Picky Eating and Child’s Weight Status Development


Several aspects of the proposed intervention can be addressed from the point of view of relevant academic literature. Particularly, it is important to recognize that parental supervision and guidance can have different forms, and literature should be analyzed for the advantages and disadvantages of these forms. Also, to ensure the appropriateness of the research design, key concepts should be examined by turning to available research findings; these concepts include diet choice and improvement in the context of healthy eating. In reviewing academic literature, the notion of dietary practices was examined, the advantages and challenges of parent involvement in the provision of diet choice interventions were explored, and the relevance of the literature to the proposed project was established.

Dietary Practices

Dietary practices are a crucial consideration in the proposed study. Initial, pre-intervention dietary practices of the adolescent targets will be measured as a baseline, and post-intervention dietary practices will be examined for the assessment of intervention outcomes. However, it should be specified what is meant by dietary practices and how they are related to improvements for adolescents with BMI-related challenges.

Dietary practices can be defined as everyday activities associated with the amount and type of consumed food, food preferences, eating schedule, and considerations that affect the decision-making process concerning what to eat, how to eat it when to eat it (including how often), and how much of it to eat. Scholars have recognized that dietary practices are an important consideration in healthy diet choice interventions; however, no single framework for assessing dietary practices has been detected in academic literature; most studies adopted specific frameworks based on their individual research design.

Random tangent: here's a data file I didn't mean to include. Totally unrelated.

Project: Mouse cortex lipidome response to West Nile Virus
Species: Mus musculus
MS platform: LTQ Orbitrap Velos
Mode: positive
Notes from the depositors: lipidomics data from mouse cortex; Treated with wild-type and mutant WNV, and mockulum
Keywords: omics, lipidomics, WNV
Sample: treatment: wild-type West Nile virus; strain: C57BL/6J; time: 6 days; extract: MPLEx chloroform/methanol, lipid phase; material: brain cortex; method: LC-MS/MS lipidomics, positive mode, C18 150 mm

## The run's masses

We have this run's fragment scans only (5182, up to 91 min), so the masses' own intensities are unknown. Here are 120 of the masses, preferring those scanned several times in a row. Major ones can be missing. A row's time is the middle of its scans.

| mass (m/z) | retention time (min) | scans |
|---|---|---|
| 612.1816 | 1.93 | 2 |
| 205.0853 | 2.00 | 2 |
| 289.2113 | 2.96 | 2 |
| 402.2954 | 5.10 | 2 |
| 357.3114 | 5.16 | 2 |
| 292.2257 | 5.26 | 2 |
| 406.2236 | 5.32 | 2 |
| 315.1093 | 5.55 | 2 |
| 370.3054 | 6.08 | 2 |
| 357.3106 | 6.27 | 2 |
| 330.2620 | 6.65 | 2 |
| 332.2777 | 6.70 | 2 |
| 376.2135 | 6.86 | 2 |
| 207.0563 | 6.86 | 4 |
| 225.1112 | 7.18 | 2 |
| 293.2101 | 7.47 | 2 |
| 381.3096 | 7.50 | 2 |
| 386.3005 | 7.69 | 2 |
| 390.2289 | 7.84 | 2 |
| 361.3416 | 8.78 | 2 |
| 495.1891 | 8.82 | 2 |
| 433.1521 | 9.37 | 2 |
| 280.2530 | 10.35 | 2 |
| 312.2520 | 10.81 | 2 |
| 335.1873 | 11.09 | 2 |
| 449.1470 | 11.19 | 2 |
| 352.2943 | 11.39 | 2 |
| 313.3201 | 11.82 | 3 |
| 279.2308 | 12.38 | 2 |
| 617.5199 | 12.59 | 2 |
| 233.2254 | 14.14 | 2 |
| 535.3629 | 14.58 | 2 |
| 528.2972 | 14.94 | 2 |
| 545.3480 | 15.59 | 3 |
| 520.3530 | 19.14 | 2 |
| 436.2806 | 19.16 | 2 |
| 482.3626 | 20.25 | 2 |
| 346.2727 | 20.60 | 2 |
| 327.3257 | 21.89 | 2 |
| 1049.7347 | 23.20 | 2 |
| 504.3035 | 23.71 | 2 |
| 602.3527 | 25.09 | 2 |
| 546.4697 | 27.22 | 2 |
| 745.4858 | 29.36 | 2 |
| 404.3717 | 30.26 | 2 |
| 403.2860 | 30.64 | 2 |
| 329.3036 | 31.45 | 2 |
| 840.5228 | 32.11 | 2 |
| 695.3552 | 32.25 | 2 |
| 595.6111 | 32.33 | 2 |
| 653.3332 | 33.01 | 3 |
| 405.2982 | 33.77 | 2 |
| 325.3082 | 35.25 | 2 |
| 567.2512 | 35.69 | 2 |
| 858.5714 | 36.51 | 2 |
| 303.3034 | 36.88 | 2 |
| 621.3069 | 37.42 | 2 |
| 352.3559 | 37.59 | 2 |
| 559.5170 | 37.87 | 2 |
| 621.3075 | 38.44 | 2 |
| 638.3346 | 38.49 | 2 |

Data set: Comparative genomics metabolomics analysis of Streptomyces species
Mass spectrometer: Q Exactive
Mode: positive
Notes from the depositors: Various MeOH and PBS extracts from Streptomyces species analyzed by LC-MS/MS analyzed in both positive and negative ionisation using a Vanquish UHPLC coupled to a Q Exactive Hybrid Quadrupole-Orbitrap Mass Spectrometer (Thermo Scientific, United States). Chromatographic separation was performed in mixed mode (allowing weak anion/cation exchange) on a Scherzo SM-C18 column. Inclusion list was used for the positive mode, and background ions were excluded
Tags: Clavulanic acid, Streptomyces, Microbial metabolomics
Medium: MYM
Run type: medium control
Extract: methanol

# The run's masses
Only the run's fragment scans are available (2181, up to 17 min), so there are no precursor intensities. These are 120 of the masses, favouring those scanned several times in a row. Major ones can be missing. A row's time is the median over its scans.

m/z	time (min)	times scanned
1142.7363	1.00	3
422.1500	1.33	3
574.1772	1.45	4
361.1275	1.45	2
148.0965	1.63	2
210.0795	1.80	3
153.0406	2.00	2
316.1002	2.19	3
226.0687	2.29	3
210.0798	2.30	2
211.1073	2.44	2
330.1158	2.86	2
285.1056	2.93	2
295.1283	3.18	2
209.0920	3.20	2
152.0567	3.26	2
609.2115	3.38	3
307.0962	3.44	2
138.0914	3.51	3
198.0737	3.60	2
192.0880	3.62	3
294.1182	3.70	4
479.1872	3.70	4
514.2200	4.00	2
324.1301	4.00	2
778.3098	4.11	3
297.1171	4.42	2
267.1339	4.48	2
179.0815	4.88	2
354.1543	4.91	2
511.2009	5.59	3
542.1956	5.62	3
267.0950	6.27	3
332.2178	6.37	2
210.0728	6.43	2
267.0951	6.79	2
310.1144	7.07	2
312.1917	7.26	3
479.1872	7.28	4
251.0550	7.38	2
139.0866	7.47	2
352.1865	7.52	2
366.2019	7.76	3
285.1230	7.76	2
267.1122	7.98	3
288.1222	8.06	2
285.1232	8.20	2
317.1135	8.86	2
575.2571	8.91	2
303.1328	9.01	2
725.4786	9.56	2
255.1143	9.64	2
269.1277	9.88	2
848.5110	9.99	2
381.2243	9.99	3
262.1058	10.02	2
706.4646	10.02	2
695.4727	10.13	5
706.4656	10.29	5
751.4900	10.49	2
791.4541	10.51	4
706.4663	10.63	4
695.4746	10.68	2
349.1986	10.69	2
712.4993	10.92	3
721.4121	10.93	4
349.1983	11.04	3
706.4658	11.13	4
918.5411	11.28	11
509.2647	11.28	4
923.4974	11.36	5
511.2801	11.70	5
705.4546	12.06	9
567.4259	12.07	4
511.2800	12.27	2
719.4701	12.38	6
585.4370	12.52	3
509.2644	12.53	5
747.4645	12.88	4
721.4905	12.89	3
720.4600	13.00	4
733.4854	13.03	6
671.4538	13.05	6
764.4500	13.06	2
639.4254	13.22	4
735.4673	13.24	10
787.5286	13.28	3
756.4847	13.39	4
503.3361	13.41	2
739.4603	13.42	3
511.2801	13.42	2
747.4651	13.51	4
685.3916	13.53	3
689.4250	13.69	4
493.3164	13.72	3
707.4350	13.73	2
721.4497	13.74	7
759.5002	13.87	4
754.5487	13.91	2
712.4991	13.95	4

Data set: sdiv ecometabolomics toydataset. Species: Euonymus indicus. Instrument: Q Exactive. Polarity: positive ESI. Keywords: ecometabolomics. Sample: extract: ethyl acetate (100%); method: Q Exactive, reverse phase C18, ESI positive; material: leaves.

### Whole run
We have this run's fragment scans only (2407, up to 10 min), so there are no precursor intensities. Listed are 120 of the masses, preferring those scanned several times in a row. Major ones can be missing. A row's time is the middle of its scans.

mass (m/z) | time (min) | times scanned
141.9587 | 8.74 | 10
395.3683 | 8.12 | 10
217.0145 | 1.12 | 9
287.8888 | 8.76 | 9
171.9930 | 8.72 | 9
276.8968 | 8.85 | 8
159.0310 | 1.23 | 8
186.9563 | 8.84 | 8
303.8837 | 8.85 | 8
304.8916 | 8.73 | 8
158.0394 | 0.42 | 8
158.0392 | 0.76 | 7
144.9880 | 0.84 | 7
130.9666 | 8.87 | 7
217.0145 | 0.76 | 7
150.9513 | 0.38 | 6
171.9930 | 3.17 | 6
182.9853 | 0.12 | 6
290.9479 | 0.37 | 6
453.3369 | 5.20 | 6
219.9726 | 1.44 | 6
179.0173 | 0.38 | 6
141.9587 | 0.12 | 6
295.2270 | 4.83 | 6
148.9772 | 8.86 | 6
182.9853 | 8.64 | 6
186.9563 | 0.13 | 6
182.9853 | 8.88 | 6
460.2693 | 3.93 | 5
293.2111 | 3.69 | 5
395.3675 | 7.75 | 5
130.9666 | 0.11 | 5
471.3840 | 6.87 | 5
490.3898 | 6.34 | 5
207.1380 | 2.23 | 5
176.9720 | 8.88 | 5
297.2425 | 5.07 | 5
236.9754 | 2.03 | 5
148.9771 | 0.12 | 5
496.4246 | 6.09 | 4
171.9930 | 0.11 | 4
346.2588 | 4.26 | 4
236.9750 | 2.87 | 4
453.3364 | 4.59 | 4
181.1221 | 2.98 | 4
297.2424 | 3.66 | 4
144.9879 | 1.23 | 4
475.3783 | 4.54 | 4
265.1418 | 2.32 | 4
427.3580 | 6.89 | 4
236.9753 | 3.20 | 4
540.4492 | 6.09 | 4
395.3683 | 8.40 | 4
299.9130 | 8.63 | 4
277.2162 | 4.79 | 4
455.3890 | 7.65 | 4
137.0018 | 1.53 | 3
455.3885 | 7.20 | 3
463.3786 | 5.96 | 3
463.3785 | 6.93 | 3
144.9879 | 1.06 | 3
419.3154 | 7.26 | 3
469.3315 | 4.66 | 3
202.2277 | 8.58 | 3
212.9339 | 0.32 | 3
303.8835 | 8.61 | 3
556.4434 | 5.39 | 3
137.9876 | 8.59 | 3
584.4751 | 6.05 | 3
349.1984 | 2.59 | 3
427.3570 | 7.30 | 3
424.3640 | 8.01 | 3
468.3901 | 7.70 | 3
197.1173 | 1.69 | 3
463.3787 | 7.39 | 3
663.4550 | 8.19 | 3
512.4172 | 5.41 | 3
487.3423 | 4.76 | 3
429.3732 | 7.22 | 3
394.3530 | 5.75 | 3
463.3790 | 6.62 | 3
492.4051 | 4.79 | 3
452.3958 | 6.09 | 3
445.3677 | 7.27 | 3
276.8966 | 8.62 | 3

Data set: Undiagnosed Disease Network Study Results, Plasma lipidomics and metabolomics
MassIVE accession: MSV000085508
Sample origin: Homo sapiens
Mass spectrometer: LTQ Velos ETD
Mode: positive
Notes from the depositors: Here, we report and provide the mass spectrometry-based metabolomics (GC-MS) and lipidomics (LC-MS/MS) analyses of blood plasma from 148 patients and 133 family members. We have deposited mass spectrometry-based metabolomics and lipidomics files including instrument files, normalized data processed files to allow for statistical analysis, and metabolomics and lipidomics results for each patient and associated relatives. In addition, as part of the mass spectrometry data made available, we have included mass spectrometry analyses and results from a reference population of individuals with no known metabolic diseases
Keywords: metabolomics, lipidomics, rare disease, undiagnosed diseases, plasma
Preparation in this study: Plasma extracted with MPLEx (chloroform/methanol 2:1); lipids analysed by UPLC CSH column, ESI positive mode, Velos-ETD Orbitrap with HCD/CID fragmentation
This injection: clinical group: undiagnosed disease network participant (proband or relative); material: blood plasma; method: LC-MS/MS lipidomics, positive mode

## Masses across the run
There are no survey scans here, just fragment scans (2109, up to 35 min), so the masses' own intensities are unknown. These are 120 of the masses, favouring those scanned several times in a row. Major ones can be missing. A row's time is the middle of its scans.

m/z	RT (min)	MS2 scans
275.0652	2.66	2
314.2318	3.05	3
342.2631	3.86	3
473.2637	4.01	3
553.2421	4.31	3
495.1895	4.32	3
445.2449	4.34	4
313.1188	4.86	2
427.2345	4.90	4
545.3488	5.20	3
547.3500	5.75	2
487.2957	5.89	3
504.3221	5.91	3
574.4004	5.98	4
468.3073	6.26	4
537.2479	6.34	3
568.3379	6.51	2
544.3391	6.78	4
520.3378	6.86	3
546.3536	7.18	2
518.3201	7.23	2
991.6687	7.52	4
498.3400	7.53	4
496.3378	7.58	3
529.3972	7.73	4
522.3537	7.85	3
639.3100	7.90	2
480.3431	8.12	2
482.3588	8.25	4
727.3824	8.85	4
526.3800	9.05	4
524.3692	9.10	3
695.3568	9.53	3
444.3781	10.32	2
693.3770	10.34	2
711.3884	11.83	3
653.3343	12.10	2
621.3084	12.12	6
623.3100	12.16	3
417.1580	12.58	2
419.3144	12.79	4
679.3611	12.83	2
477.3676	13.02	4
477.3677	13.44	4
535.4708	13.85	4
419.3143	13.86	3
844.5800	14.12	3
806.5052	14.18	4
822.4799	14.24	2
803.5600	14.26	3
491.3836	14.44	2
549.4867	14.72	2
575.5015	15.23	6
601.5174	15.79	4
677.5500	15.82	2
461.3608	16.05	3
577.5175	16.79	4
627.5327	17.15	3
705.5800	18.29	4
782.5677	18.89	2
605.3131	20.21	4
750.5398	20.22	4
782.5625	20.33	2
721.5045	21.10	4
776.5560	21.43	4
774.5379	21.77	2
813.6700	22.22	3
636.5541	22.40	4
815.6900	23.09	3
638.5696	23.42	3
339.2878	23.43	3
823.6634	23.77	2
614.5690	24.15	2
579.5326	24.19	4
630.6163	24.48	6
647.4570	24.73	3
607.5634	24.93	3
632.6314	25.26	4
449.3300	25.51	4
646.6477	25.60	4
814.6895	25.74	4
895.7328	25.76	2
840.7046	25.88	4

For example, Antoniou et al. (2015) pay particular attention to how picky children are in choosing their food. A number of correlations were found between higher or lower pickiness and weight status. Particularly, it was found that “[p]icky eaters with a normal weight at baseline…were less likely to become overweight compared to non-picky eaters” (Antoniou et al., 2015, p. 298). However, in this regard, parental advice was found ineffective; children did not demonstrate any readiness to be less particular about their eating practices due to parenting practices. Neither was a correlation established between such practices and weight status.

On the other hand, some authors have confirmed that certain other dietary practices can be affected by parents. For example, Ho et al. (2012) reported that dietary restrictions imposed on children and adolescents by parents can be an effective element of interventions; however, it is not clear if the practice of restricting food consumption can be considered parental supervision, which is the method in the proposed study, and it is evident that food consumption restrictions are beyond parental advice. This shows that there are different degrees of modifying dietary practices.